Sub-Saharan Africa has been hailed for its remarkable reductions in HIV infections among children in a new report released in South Africa by the United Nations Programme on HIV/AIDS (UNAIDS).
According to the report, South Africa has reduced HIV in children rates by 41%. Other countries cited for their HIV reduction rates include Botswana which has seen an (85%) decrease. Rwanda (83%), Malawi (76%), Namibia (71%), Zimbabwe (69%) and Uganda (65%) in the past nine years.
This has been attributed to the fact that approximately 82% of pregnant women living with HIV in these countries now have access to antiretroviral medicines, an increase of more than 90% since 2010.
However, there were nearly 160,000 new HIV infections among children globally, far away from the global target of reducing new HIV infections among children to fewer than 40,000 by 2018.
UNAIDS calls on more concerted efforts to expand access to treatment for children. The estimated 940 000 children aged 0–14 years living with HIV globally on anti-retroviral therapy in 2018 is almost double the number on treatment in 2010. This is short of the 2018 target of 1.6 million.
On the global scale
Worldwide, at least 1.7 million people became newly infected with HIV in 2018, a 16% decline since 2010, driven mostly by steady progress across most of eastern and southern Africa.
The report noted that South Africa has made huge gains by successfully reducing new HIV infections by more than 40% and AIDS-related deaths by around 40% since 2010.
However, there is still a long way to go in eastern and southern Africa, the region most affected by HIV.
Interesting to note, there have been worrying increases in new HIV infections in eastern Europe and central Asia (29%), in the Middle East and North Africa (10%) and in Latin America (7%).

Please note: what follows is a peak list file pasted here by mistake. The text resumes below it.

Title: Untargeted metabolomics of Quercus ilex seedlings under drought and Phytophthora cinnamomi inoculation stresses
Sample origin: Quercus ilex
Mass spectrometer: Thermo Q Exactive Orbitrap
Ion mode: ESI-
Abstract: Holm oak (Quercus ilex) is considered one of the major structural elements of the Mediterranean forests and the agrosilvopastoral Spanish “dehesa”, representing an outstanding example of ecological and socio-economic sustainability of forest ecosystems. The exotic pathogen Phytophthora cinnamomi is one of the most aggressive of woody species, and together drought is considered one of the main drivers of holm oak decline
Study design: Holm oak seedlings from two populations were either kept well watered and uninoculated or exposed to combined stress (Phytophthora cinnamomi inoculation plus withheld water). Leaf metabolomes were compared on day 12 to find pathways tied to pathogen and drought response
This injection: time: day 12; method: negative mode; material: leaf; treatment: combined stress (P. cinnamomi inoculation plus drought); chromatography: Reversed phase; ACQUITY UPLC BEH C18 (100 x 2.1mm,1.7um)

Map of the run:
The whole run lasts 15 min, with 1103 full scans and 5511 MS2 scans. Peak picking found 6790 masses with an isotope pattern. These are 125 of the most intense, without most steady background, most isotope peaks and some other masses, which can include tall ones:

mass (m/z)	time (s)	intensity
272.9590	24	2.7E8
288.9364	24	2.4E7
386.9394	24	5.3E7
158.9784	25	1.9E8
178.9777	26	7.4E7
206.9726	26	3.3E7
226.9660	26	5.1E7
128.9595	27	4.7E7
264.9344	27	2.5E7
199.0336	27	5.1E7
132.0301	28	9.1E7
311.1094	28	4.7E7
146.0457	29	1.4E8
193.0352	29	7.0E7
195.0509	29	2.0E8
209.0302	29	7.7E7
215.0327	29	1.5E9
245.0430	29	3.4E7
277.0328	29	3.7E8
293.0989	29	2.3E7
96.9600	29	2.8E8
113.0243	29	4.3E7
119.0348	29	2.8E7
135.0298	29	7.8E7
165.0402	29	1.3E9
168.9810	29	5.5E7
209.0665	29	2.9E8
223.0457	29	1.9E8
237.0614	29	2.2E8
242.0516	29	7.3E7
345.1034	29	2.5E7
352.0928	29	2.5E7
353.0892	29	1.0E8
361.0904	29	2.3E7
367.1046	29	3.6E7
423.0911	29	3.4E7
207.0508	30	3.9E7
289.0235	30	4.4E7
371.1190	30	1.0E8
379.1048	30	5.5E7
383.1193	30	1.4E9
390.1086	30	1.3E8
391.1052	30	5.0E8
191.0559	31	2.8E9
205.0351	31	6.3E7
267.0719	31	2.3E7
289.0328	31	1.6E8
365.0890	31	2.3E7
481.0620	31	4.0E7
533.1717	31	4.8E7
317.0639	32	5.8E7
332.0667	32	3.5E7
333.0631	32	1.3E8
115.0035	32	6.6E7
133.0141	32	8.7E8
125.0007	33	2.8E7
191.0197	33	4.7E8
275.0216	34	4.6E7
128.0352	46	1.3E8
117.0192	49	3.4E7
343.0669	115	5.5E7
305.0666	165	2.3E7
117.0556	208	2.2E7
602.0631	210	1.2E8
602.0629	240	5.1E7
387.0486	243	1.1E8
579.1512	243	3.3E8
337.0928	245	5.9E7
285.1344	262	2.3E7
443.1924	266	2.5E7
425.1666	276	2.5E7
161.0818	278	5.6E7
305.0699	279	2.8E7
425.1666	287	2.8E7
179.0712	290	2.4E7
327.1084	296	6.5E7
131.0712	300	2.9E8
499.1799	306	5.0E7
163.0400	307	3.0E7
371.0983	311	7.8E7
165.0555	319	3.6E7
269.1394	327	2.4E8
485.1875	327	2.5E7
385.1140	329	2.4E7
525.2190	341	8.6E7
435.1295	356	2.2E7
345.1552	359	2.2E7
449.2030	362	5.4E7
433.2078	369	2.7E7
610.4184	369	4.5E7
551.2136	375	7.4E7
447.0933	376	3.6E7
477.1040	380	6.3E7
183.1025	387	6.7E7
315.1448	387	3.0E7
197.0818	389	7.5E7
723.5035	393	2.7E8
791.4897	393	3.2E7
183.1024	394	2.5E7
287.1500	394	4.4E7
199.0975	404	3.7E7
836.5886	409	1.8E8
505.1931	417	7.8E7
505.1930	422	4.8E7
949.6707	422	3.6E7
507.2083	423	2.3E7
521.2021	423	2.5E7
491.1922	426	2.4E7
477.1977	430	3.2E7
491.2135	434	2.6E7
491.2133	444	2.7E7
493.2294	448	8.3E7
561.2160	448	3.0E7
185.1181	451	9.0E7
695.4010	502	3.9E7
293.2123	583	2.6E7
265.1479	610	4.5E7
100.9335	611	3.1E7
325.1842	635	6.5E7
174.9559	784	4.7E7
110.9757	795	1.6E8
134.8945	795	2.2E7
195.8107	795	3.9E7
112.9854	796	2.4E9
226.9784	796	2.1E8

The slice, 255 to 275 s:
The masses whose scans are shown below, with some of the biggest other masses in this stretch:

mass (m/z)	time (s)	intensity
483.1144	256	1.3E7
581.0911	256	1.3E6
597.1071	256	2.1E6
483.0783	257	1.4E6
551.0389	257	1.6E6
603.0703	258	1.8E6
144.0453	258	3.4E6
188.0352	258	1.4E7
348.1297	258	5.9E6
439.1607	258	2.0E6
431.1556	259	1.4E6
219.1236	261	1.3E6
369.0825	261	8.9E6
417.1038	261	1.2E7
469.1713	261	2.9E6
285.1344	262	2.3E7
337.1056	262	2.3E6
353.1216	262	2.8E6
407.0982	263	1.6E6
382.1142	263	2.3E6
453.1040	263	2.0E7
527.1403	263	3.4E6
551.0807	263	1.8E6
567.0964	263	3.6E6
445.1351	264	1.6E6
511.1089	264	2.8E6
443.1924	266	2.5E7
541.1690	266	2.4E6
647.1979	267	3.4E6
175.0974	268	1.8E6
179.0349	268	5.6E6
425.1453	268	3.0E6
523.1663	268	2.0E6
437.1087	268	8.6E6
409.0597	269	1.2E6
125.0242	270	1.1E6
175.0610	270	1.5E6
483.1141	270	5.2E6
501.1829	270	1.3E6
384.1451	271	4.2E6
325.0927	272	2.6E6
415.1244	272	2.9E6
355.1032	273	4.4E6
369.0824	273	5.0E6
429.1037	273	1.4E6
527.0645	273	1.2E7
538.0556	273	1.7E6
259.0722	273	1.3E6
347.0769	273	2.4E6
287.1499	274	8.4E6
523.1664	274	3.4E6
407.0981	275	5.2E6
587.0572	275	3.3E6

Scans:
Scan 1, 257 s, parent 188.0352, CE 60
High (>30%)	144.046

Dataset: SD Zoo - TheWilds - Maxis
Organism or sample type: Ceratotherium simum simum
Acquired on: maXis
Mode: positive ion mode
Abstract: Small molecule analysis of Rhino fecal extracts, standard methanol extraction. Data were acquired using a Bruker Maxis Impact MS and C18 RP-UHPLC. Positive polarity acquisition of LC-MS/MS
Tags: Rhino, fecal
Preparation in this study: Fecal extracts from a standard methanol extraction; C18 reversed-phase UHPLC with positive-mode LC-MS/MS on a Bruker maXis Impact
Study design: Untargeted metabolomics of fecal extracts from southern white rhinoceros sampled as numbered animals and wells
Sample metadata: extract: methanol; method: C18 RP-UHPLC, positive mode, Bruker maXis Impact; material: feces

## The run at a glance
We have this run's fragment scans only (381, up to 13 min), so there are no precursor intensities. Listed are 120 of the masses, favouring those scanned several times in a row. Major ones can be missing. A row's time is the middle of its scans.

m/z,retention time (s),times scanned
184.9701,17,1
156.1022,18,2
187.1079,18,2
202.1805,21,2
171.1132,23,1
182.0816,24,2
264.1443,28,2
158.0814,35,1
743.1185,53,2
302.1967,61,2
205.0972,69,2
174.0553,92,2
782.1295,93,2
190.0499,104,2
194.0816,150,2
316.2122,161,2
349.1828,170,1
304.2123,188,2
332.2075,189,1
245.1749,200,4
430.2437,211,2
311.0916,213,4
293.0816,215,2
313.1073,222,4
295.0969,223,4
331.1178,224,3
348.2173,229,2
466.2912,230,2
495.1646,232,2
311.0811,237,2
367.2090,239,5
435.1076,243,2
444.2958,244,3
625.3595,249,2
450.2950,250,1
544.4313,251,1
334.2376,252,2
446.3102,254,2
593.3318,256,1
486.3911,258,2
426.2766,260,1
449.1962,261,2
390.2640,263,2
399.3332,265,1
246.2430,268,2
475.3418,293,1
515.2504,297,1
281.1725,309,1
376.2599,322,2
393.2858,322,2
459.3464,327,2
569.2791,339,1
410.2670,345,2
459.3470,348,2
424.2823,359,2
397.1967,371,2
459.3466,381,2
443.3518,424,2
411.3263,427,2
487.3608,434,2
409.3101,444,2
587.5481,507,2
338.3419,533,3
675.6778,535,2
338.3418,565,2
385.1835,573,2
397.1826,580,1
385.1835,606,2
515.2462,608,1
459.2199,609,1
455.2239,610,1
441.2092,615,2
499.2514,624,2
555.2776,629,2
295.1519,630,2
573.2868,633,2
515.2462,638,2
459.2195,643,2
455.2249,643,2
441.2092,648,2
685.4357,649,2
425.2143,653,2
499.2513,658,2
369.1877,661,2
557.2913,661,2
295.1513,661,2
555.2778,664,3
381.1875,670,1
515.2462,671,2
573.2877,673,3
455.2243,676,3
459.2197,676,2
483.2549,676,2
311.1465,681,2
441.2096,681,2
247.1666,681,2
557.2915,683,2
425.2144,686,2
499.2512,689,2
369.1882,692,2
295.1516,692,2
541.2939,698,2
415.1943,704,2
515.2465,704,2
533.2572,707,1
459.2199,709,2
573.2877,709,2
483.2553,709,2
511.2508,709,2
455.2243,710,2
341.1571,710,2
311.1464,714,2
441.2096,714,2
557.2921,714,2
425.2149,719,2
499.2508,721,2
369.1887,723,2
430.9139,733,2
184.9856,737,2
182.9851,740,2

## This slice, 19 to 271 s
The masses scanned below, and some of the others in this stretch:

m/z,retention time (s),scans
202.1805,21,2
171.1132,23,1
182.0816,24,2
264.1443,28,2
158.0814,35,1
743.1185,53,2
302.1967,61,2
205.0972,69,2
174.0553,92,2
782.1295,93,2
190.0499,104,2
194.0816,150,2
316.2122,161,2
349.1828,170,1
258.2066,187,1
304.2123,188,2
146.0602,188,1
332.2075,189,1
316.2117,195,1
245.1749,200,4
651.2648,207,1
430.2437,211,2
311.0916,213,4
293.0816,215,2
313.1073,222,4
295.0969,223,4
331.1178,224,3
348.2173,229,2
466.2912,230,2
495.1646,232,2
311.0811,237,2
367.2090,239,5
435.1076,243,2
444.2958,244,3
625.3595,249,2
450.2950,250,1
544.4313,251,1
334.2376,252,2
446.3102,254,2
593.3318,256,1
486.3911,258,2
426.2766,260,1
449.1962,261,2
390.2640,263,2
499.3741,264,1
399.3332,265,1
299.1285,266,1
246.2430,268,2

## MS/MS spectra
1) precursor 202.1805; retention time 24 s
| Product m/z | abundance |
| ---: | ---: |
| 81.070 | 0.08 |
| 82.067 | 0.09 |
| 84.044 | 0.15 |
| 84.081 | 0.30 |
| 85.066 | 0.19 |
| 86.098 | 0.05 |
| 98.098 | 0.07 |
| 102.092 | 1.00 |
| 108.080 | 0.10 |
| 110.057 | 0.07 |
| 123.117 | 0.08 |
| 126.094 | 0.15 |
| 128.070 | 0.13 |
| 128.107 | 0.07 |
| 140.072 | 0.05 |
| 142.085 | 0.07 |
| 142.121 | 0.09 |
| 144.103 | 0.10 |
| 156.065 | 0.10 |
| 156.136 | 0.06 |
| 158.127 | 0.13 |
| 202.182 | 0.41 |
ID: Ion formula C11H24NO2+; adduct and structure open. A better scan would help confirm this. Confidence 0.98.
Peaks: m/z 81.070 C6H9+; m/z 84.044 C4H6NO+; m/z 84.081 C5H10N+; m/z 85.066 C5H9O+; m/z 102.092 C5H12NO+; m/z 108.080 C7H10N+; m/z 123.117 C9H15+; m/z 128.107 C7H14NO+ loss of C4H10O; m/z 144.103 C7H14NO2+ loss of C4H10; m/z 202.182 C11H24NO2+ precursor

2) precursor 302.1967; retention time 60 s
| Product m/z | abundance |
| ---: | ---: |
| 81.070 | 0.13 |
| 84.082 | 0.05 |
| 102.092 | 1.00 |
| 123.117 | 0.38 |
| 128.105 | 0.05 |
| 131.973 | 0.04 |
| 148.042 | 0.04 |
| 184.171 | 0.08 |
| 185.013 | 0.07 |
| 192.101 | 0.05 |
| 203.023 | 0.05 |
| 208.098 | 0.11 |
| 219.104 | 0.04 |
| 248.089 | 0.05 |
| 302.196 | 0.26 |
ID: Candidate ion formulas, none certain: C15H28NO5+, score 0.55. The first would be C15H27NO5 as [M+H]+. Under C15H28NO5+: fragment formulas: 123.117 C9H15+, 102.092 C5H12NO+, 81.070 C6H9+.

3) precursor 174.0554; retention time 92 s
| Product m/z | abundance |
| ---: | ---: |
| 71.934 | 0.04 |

The report was unveiled at a community event in Eshowe, South Africa.
“South Africa has a rich history of communities being at the centre of the AIDS response, so it is fitting that we launch the 2019 UNAIDS Global AIDS Update in this country, in Eshowe, in KwaZulu-Natal, where a community-based service delivery model, with HIV at its centre, is showing results,” said Deputy President David Mabuza.
UNAIDS is still concerned that the various options available to prevent new HIV infections are not being utilized fully.
For instance, pre-exposure prophylaxis (PrEP), medicine to prevent HIV, was only being used by an estimated 300,000 people in 2018, 130,000 of whom were in the United States of America.
In Kenya, one of the first countries in sub-Saharan Africa to roll out PrEP as a national programme in the public sector, around 30,000 people accessed the preventative medicines in 2018.
Notably, key populations and their sexual partners account for 54% of new HIV infections globally.
In 2018, an estimated:
37.9 million [32.7 million–44.0 million] people globally were living with HIV
23.3 million [20.5 million–24.3 million] people were accessing antiretroviral therapy
1.7 million [1.4 million–2.3 million] people became newly infected with HIV
770 000 [570 000–1.1 million] people died from AIDS-related illnesses